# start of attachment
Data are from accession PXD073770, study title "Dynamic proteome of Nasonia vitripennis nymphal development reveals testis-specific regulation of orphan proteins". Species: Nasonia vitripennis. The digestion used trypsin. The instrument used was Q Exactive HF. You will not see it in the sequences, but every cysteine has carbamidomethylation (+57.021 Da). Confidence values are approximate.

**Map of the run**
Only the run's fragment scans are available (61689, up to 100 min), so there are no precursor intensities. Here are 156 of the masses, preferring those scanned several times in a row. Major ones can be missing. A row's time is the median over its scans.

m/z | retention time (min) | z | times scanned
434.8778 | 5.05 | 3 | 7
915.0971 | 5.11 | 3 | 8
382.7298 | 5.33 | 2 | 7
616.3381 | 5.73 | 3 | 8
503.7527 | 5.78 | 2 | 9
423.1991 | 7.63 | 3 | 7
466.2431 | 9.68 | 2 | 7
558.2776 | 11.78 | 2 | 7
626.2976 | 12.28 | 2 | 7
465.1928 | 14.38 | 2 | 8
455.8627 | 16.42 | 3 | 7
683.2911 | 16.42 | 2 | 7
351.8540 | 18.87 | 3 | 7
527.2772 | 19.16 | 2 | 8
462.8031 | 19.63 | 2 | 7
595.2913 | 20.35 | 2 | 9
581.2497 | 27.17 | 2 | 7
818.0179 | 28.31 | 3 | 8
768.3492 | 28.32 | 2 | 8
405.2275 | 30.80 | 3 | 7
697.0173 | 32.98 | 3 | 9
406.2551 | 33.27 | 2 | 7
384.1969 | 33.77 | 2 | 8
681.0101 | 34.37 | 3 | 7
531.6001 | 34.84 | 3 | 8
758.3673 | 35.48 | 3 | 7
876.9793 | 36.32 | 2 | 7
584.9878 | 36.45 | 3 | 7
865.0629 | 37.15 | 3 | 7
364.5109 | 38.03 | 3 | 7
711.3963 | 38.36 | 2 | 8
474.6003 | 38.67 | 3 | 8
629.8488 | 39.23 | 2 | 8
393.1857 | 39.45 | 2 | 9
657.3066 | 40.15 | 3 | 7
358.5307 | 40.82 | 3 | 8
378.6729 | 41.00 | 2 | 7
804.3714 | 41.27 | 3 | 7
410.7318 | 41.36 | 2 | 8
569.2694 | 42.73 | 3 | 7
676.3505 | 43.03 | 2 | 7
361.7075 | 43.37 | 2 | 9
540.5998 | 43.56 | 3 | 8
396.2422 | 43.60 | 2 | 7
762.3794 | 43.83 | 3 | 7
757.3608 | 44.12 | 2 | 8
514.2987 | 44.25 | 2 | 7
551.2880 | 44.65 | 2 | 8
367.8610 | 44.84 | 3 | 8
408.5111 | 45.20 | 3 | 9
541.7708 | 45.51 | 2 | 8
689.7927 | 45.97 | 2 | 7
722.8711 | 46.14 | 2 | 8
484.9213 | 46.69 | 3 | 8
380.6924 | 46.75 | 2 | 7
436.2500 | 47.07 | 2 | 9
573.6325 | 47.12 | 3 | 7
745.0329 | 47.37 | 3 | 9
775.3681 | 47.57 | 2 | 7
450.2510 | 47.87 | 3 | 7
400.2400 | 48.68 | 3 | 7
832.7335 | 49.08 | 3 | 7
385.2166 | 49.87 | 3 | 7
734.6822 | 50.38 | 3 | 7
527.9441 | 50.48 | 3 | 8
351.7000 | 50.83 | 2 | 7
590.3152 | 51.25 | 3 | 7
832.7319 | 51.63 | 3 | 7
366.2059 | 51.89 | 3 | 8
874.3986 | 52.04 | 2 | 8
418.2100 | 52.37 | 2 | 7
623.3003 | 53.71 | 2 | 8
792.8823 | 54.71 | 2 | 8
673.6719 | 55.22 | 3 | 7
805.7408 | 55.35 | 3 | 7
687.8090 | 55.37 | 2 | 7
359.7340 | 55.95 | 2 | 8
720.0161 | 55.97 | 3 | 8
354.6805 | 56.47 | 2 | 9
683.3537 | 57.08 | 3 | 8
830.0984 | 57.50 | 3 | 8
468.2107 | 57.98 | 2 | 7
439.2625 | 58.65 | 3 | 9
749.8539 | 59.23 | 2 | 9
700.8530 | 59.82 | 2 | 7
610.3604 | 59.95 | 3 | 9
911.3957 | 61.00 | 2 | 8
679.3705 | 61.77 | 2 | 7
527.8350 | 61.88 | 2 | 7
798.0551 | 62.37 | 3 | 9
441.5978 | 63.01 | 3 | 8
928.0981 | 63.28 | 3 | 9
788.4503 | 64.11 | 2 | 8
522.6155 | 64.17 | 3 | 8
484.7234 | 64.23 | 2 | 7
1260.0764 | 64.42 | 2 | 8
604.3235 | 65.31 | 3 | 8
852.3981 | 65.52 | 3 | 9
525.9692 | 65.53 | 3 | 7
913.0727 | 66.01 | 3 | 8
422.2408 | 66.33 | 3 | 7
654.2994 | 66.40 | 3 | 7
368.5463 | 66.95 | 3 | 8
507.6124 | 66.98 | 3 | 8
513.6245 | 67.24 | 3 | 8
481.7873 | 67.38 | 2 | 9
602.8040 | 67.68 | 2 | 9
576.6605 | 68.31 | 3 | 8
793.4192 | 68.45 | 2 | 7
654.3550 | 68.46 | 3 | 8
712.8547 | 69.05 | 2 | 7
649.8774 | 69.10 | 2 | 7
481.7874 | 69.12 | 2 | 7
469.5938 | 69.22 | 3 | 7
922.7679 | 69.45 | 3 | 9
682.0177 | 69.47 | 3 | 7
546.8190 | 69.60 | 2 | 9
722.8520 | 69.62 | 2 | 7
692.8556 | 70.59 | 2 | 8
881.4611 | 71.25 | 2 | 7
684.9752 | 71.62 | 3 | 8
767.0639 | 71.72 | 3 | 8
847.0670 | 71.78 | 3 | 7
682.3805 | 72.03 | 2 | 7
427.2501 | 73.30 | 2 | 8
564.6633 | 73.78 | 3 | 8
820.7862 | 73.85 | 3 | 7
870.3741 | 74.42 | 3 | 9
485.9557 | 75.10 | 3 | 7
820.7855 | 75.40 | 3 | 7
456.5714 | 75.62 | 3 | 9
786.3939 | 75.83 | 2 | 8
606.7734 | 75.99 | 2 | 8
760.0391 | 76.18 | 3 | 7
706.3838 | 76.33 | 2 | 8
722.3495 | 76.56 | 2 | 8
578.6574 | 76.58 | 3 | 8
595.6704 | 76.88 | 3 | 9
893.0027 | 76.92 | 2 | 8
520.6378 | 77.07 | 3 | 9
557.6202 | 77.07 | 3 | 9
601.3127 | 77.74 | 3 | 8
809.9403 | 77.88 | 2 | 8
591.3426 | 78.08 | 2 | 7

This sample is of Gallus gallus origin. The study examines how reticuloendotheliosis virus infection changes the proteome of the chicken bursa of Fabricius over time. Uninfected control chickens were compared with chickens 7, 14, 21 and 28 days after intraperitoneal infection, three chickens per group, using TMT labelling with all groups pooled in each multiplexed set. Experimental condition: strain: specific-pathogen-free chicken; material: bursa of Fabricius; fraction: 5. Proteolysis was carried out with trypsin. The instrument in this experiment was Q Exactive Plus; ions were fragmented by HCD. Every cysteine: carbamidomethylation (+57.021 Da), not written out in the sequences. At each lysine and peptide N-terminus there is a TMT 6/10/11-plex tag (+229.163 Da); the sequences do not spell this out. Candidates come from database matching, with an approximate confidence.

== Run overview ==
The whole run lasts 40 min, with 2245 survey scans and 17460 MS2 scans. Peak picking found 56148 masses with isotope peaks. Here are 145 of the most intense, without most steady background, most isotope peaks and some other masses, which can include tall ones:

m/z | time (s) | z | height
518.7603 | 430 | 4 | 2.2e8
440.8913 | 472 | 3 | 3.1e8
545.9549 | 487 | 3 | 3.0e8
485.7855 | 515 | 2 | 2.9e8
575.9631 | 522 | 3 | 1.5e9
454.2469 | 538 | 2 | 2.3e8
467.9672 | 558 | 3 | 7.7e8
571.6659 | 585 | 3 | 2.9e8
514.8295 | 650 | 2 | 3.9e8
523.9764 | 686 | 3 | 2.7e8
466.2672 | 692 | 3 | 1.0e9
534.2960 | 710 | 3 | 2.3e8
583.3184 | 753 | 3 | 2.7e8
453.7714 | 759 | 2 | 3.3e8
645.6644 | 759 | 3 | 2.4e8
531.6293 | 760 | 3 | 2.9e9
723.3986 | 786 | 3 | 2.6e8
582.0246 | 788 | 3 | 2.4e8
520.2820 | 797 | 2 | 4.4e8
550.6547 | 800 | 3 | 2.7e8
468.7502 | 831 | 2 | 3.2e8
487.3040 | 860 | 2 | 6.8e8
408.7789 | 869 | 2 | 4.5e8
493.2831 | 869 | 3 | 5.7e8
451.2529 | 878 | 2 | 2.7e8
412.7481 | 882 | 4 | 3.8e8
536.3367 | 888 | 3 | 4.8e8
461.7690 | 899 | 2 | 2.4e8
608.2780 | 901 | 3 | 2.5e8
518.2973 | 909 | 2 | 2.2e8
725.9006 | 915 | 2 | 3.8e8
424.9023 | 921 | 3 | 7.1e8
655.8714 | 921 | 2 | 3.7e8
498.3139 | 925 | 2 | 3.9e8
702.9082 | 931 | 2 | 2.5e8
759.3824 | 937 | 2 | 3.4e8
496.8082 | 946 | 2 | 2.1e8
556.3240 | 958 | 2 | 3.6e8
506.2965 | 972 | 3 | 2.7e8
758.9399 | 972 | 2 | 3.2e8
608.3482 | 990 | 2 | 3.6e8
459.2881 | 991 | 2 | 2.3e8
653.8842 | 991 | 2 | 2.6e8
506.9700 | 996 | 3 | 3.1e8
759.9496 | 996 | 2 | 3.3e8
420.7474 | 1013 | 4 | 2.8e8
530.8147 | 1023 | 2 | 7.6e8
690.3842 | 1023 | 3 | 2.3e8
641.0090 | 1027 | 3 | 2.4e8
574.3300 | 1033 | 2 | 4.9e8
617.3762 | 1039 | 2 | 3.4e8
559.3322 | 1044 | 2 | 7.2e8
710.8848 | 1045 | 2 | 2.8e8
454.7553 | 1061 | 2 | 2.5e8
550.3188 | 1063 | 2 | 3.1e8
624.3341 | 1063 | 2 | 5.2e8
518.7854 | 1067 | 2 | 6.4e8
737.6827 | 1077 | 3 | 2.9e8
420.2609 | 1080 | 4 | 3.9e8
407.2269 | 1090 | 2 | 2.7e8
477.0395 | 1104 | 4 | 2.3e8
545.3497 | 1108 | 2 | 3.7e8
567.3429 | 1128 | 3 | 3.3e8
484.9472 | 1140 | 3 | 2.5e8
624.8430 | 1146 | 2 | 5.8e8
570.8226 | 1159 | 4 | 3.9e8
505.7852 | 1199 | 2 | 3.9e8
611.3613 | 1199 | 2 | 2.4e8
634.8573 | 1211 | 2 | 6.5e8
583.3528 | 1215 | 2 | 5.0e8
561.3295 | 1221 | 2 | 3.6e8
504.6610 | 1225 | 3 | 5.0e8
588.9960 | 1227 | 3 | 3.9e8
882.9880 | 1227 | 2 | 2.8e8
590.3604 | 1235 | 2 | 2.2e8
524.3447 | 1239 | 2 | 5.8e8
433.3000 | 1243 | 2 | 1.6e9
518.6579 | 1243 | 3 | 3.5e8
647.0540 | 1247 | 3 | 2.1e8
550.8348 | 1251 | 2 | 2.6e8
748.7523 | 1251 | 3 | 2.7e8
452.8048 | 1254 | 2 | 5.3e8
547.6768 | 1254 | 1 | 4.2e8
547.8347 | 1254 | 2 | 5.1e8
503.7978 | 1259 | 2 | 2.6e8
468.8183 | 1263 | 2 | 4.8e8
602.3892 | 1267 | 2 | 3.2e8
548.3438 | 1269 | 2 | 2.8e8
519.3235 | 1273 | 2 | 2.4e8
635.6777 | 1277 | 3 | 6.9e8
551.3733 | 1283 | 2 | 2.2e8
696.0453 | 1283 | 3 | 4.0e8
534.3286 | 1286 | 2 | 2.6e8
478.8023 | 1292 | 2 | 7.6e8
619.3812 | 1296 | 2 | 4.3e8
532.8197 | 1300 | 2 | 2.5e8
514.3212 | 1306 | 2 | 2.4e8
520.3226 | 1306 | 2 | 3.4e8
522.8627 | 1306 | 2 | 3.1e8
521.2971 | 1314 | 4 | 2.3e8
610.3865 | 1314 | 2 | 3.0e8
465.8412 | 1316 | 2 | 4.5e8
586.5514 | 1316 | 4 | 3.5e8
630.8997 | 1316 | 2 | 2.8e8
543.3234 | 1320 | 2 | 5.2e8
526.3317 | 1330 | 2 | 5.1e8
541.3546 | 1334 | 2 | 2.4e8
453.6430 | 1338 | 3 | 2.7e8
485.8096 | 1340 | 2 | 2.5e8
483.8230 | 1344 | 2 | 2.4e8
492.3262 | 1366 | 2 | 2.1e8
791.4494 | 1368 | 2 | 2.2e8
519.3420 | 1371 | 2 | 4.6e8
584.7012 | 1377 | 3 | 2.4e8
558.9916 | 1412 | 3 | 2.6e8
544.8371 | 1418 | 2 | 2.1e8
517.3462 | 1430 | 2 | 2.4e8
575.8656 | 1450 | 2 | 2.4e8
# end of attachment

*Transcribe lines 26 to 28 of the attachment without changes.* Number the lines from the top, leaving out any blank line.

406.2551 | 33.27 | 2 | 7
384.1969 | 33.77 | 2 | 8
681.0101 | 34.37 | 3 | 7